Cromlix Lodge, Dunblane, Perthshire

Long Cairn:  OS Grid Reference – NN 7617 0671

Also Known as:

  1. Bracklin Burn
  2. Canmore ID 73465

Getting Here

Long line of the cairn, looking S

Long line of the cairn, looking S

Take the B8033 north out of Dunblane and, immediately out the other side of Kinbuck, as you cross the river, take the first track on your left to Cromlix.  Keep right along here to Cullings and beyond, till you reach the edge of the forestry plantation.  Go left instead of going into the trees and, instead, follow the edge of the woodland for about 750 yards.  You’ll see the land rise up on the other side of the stream and the huge length of stones thereby.  That’s it!

Archaeology & History

Main axis of the cairn

Main axis of the cairn

Not included in any major archaeology tomes, this giant long prehistoric pile of rocks—probably constructed in neolithic times—sits along the edge of a natural ridge, out of sight of all but the lone wanderer and the birds.  Aligned ESE to WNW, this huge monument measures more than 61 yards (56m) in length and is 12 yards across at its present widest section.  Much of the tomb has been severely robbed for stone in making the local walling: two of which emerge out of the structure itself—one running directly downhill from its larger eastern edge, and a more extensive wide line of walling running west and northwest for quite some distance.  This western section of walling has the hallmarks of being constructed as far back as the Iron Age, which may be when the initial destruction of the chambered cairn first started.  But, until we get an excavation here, we won’t know for sure.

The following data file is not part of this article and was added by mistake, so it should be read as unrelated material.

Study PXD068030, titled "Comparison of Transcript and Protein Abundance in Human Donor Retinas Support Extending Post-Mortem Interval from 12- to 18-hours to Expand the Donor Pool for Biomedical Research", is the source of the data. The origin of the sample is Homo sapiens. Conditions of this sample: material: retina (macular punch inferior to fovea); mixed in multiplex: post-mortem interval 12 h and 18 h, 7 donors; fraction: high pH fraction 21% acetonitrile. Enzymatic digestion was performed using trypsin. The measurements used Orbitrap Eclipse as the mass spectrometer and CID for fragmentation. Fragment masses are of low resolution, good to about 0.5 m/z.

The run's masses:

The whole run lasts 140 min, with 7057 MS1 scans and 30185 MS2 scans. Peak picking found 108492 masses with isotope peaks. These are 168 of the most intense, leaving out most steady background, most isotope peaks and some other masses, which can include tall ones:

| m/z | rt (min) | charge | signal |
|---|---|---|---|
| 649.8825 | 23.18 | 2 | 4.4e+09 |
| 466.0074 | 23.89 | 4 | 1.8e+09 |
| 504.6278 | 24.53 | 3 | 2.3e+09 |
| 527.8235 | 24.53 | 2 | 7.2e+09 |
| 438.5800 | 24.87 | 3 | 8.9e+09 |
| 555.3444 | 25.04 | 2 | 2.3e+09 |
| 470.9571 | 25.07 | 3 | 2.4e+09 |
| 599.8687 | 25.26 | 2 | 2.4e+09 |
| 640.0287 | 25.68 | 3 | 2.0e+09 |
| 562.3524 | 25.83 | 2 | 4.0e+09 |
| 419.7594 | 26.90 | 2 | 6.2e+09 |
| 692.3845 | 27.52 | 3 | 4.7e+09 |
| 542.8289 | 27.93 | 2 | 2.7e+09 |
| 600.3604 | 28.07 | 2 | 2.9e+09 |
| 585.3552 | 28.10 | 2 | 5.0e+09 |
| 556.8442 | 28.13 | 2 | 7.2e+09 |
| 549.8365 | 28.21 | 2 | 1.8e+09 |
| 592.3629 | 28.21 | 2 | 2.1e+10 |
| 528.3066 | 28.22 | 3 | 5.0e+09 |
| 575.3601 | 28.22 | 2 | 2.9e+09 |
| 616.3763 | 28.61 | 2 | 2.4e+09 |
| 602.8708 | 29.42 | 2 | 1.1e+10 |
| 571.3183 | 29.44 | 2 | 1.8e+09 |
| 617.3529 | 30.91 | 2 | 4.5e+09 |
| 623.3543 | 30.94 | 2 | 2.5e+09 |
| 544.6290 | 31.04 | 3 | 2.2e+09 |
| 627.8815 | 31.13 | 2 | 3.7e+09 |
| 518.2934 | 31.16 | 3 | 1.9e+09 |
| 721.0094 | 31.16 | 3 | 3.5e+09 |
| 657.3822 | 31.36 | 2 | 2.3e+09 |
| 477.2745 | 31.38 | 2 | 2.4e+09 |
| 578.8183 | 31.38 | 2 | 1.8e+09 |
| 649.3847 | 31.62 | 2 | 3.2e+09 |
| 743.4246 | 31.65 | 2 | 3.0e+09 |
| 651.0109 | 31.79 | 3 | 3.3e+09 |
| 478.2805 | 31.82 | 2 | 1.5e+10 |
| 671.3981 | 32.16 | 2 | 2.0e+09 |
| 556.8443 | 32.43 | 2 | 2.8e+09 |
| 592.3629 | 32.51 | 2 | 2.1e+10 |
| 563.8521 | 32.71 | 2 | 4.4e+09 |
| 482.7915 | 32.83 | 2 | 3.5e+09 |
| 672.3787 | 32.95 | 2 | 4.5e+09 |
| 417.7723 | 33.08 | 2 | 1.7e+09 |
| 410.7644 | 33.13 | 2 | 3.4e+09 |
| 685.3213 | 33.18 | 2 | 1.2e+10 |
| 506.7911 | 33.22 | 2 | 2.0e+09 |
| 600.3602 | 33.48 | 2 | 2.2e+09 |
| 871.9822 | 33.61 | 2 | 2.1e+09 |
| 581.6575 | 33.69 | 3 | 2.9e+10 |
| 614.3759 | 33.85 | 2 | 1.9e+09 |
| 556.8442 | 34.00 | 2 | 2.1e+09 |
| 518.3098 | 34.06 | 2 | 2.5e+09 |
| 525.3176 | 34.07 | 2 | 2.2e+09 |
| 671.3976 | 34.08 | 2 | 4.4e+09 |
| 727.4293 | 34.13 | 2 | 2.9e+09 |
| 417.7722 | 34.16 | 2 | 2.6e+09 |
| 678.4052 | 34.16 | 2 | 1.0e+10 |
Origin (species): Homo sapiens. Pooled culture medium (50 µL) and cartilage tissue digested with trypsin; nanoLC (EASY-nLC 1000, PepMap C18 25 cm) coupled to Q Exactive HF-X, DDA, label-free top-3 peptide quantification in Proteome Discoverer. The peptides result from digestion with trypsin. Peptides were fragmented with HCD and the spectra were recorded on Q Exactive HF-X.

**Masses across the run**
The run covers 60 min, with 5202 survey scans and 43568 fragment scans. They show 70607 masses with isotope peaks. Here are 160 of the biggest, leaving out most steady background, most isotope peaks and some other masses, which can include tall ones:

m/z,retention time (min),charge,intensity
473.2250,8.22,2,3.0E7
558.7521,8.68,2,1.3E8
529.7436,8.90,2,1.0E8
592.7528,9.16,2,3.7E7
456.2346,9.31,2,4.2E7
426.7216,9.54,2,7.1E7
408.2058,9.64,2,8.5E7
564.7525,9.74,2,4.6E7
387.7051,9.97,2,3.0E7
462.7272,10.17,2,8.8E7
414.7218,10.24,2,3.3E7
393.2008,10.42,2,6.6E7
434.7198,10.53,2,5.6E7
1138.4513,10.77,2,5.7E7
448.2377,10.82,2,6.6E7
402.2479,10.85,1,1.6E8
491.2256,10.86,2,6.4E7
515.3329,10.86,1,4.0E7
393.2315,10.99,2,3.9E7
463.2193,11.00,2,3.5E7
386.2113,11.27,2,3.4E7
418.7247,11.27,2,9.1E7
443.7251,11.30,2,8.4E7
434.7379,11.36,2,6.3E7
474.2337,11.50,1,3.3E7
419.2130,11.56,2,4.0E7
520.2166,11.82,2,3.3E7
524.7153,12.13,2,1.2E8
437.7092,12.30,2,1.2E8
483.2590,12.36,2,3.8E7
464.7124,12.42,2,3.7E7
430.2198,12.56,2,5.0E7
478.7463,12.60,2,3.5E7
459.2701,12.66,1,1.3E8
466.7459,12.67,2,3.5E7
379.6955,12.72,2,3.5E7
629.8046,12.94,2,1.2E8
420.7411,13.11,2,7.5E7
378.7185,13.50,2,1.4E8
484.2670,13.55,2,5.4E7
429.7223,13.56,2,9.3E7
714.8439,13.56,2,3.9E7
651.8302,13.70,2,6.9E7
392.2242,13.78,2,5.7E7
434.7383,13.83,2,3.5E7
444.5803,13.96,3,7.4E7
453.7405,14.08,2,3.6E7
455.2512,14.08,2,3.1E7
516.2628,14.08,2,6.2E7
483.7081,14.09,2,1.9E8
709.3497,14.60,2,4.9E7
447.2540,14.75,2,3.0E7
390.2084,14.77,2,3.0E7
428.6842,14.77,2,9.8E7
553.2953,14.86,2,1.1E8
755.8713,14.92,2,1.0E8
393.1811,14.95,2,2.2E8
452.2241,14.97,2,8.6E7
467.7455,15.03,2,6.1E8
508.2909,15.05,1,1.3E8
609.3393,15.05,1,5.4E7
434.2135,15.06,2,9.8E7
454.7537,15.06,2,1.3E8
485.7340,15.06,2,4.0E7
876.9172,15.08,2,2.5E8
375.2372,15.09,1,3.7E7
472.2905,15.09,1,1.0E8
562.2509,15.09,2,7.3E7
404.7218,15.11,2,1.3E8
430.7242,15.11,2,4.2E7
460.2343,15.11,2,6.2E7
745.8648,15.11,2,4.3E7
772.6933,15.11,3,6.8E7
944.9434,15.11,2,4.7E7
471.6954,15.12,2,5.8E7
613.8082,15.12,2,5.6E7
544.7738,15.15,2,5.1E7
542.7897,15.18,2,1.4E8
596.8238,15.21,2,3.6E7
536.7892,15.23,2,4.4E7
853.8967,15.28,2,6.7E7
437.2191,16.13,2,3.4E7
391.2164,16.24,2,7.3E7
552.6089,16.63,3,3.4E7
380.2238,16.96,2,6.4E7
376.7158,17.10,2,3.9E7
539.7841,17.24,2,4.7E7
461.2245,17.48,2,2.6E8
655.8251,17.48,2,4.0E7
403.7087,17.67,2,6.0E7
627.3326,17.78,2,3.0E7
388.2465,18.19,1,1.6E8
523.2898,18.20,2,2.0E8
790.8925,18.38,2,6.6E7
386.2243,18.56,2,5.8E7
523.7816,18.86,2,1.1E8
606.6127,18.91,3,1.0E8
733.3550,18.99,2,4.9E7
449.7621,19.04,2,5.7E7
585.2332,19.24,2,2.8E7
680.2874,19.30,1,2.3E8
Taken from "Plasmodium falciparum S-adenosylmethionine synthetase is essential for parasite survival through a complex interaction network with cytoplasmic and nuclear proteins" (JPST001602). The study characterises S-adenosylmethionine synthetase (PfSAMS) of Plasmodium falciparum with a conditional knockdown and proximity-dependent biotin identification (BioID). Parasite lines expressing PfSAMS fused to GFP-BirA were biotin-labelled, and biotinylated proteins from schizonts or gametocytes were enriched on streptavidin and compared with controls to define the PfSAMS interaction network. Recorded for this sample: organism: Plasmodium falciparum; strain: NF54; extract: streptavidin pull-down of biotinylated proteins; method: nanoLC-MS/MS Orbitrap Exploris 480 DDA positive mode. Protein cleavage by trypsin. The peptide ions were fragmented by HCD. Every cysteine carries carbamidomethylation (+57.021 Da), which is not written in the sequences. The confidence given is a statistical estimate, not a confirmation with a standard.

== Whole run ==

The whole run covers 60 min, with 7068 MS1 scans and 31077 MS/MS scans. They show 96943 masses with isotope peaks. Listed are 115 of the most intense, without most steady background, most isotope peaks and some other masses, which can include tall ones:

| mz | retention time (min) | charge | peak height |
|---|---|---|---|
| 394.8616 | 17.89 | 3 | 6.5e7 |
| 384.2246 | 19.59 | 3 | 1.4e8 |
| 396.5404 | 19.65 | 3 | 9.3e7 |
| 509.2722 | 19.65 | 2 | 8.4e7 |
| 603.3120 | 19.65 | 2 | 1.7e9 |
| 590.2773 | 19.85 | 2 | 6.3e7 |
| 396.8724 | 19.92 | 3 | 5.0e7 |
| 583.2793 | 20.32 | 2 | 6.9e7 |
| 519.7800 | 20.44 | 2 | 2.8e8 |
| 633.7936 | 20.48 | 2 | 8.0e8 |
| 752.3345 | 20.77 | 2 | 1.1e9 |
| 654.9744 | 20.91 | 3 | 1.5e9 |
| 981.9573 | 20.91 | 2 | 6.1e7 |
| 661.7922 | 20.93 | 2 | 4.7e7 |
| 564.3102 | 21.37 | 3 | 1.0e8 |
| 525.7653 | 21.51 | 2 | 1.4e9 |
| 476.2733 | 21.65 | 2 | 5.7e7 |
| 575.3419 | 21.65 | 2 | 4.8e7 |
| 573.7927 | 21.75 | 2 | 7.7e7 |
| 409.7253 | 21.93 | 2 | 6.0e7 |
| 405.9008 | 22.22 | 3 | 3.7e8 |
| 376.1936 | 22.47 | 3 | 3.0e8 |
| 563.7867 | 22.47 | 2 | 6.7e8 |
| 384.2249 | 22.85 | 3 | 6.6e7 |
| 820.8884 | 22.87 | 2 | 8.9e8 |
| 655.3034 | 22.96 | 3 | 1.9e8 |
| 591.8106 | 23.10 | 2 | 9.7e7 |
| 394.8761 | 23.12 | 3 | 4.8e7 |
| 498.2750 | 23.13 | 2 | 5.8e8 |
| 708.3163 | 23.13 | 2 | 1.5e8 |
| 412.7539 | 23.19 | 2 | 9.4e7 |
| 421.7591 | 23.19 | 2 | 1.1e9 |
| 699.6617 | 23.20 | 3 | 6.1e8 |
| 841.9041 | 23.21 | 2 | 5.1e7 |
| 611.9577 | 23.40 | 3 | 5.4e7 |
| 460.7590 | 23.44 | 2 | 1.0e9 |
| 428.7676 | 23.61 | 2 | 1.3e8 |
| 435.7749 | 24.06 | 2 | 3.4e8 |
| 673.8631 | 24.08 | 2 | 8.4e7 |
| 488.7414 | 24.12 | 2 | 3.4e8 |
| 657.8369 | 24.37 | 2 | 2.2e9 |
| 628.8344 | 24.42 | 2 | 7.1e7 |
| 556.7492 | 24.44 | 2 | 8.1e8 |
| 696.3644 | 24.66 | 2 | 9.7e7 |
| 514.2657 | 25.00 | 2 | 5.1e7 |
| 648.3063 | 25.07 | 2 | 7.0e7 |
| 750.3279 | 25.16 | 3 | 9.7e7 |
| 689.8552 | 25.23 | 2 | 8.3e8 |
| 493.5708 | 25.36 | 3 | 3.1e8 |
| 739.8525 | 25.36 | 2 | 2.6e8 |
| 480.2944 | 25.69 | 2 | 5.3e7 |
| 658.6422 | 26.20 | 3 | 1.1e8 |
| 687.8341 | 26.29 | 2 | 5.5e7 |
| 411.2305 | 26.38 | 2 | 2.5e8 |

Portion of the central mass of stones

Portion of the central mass of stones

Western wall leads to the cairn

Western wall leads to the cairn

The next closest tomb of any great size is the Judge’s Cairn, 1½ miles (2.4km) to the southwest.  Clusters of smaller single cairns exist about nearly a mile northwest, with prehistoric settlement traces accompanying them—but nothing seems in immediate attendance to this Cromlix giant.

Other sites, obviously, await discovery in this area.  We know that a spring of water roughly 50 yards east of here was used by so-called ‘witches’ in earlier centuries, for both healing and sympathetic magick.  Whether this tradition ever had any relationship with the cairn is difficult to say.

 

References:

  1. Royal Commission Ancient & Historical Monuments of Scotland, Braes of Doune: An Archaeological Survey, Edinburgh 1994.

© Paul BennettThe Northern Antiquarian

 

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  56.236729, -3.999269 Cromlix Lodge cairn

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